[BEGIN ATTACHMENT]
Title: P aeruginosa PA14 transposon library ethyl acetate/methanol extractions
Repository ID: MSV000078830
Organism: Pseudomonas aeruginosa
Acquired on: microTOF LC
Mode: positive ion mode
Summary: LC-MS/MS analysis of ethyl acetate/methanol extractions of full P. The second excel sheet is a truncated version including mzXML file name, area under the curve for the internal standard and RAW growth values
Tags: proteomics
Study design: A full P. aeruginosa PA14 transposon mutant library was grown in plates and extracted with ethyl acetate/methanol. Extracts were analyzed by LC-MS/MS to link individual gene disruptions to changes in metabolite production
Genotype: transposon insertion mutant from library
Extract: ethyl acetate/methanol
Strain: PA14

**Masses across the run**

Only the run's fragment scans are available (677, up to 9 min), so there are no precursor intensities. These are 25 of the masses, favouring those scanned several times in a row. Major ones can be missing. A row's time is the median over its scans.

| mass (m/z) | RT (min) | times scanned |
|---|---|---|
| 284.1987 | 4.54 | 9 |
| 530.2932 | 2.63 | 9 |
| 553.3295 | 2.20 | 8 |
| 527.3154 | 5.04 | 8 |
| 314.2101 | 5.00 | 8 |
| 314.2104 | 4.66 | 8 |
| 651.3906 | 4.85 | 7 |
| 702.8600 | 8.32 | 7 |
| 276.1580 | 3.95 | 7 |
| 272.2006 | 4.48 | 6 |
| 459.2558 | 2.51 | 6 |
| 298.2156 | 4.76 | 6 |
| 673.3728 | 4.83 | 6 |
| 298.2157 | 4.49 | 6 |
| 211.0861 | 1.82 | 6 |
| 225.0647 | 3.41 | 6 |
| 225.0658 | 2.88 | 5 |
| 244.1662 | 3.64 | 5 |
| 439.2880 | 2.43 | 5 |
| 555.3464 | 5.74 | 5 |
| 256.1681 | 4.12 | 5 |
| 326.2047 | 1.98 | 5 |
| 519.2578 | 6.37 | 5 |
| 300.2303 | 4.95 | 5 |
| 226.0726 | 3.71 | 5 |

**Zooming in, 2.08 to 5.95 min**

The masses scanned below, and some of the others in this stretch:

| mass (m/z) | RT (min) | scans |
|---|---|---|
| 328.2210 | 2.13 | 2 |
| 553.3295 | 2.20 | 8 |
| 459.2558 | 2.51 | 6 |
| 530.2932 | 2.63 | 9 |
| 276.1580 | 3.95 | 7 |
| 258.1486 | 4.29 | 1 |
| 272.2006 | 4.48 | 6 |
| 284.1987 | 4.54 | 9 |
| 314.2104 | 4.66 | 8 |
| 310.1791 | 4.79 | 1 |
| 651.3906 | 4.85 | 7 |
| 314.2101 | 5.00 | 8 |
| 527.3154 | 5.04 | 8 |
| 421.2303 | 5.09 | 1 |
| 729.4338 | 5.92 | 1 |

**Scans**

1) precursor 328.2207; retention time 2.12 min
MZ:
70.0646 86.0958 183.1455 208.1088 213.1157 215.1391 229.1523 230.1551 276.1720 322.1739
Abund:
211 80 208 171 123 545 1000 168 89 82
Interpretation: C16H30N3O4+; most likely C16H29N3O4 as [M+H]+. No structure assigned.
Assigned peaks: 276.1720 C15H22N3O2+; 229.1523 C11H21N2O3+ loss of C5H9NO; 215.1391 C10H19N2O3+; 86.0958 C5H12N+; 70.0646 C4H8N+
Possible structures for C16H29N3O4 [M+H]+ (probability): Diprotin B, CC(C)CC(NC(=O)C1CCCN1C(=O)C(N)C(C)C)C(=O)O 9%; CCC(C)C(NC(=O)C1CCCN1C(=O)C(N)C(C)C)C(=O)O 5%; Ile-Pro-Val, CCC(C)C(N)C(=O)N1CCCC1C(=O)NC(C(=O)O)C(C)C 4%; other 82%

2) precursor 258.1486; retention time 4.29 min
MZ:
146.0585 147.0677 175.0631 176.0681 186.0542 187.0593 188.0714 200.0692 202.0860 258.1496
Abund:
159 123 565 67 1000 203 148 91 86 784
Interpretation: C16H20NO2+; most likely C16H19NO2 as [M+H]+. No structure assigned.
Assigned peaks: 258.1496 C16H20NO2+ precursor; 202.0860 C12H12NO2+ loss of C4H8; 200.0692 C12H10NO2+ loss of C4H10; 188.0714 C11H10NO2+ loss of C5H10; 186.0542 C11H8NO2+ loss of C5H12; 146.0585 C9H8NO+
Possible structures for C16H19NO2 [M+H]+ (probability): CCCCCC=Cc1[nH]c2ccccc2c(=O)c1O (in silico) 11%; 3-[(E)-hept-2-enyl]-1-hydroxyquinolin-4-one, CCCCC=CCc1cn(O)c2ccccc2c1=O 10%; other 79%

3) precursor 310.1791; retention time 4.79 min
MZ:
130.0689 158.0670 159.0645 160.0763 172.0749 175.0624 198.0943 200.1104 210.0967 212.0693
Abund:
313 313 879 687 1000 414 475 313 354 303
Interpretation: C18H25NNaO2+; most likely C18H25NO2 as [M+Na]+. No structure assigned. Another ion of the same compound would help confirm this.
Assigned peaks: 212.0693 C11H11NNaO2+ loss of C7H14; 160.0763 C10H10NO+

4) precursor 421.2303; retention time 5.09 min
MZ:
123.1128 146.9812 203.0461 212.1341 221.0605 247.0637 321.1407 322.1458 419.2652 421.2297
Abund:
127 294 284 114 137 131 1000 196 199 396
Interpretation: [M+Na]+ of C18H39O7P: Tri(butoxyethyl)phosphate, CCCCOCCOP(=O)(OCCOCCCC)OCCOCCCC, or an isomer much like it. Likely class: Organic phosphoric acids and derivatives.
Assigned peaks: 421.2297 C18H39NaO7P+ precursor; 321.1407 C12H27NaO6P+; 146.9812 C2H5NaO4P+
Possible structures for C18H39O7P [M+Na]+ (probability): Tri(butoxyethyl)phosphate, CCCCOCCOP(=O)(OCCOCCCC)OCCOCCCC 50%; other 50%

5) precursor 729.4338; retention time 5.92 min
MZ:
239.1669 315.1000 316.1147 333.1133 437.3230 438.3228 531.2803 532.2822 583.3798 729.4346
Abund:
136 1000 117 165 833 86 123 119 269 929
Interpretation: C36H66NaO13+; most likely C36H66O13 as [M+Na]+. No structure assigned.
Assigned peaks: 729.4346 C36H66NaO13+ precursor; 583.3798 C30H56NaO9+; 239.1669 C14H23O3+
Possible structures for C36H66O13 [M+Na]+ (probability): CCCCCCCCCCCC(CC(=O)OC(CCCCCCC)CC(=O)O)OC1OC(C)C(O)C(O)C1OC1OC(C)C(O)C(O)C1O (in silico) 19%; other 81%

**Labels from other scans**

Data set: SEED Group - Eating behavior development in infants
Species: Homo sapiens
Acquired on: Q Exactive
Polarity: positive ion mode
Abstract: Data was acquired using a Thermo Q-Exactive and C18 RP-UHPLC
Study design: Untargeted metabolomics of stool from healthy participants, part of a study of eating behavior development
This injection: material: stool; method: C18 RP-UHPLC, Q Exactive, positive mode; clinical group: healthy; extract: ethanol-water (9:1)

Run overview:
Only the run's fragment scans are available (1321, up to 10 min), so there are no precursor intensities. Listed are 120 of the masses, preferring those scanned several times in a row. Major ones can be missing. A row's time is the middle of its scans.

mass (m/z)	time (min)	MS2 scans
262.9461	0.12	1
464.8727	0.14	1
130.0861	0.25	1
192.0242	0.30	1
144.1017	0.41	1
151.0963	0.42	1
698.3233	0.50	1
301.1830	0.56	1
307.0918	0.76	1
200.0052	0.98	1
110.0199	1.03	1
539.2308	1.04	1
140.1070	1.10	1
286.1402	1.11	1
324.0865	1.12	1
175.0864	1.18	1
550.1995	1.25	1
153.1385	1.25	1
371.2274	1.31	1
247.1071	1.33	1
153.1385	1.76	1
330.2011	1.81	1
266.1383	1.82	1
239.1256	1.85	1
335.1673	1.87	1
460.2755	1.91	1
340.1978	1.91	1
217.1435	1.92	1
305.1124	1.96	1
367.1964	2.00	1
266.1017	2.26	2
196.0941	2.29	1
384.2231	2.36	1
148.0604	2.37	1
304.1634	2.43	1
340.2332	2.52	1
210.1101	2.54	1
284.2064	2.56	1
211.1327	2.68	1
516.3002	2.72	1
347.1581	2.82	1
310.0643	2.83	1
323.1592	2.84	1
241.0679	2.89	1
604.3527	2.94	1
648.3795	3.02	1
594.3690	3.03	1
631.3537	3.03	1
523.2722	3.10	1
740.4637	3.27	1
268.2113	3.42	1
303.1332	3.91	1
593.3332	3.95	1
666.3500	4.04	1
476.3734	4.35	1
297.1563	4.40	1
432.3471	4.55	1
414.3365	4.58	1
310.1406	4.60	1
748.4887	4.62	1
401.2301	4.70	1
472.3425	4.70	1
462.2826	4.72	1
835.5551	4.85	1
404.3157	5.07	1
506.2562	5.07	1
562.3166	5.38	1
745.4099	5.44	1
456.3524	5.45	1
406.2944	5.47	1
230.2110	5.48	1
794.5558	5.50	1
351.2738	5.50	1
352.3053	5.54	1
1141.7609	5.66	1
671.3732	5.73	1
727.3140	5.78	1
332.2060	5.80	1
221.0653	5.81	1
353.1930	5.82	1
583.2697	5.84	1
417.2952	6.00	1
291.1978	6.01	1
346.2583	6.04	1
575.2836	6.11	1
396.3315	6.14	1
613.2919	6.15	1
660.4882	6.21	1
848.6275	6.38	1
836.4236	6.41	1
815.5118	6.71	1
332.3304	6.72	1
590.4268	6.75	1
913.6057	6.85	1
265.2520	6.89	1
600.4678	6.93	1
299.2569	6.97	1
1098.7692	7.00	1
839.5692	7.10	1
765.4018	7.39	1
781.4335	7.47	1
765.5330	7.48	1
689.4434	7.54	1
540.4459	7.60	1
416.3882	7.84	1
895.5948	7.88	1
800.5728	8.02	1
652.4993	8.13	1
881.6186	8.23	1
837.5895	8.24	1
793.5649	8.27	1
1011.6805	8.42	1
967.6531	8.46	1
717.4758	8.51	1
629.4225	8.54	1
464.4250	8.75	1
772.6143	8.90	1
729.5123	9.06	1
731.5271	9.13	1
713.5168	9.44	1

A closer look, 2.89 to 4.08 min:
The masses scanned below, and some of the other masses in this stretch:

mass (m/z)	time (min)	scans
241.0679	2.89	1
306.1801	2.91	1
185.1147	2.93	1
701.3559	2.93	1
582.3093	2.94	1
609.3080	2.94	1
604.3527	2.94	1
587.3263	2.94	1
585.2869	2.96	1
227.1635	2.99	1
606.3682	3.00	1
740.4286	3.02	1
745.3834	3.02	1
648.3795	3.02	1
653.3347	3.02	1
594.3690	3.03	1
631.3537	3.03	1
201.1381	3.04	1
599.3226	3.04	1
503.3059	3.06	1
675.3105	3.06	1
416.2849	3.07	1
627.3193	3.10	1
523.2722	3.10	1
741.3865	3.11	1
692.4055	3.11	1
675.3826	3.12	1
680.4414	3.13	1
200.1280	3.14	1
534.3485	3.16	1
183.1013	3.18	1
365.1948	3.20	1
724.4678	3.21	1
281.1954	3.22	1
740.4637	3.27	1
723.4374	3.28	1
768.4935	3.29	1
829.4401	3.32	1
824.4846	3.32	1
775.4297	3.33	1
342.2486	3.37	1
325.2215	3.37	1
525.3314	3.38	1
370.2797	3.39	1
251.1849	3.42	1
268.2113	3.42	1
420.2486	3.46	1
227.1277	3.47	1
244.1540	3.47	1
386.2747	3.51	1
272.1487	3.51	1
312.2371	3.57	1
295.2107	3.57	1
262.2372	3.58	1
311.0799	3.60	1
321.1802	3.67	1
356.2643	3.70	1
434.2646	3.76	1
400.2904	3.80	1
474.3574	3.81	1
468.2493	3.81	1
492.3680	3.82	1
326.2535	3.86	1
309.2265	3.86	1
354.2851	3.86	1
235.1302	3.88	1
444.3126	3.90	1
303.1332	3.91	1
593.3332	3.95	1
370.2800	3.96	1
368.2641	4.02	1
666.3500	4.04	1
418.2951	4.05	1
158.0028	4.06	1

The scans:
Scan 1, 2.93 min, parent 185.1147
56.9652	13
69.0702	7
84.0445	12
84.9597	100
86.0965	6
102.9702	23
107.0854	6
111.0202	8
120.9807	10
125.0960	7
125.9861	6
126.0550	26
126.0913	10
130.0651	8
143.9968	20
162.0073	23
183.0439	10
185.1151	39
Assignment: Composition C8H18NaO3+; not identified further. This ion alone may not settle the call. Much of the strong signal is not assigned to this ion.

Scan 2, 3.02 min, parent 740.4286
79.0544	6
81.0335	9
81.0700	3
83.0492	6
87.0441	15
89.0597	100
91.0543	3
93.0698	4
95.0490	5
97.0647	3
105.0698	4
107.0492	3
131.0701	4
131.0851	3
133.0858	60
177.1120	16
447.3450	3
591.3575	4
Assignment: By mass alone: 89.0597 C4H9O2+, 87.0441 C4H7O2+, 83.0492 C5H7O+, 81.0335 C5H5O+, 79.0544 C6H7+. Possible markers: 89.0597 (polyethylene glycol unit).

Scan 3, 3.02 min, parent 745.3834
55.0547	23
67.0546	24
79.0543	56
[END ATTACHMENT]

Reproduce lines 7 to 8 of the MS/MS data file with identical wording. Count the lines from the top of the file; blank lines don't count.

Tags: proteomics
Study design: A full P. aeruginosa PA14 transposon mutant library was grown in plates and extracted with ethyl acetate/methanol. Extracts were analyzed by LC-MS/MS to link individual gene disruptions to changes in metabolite production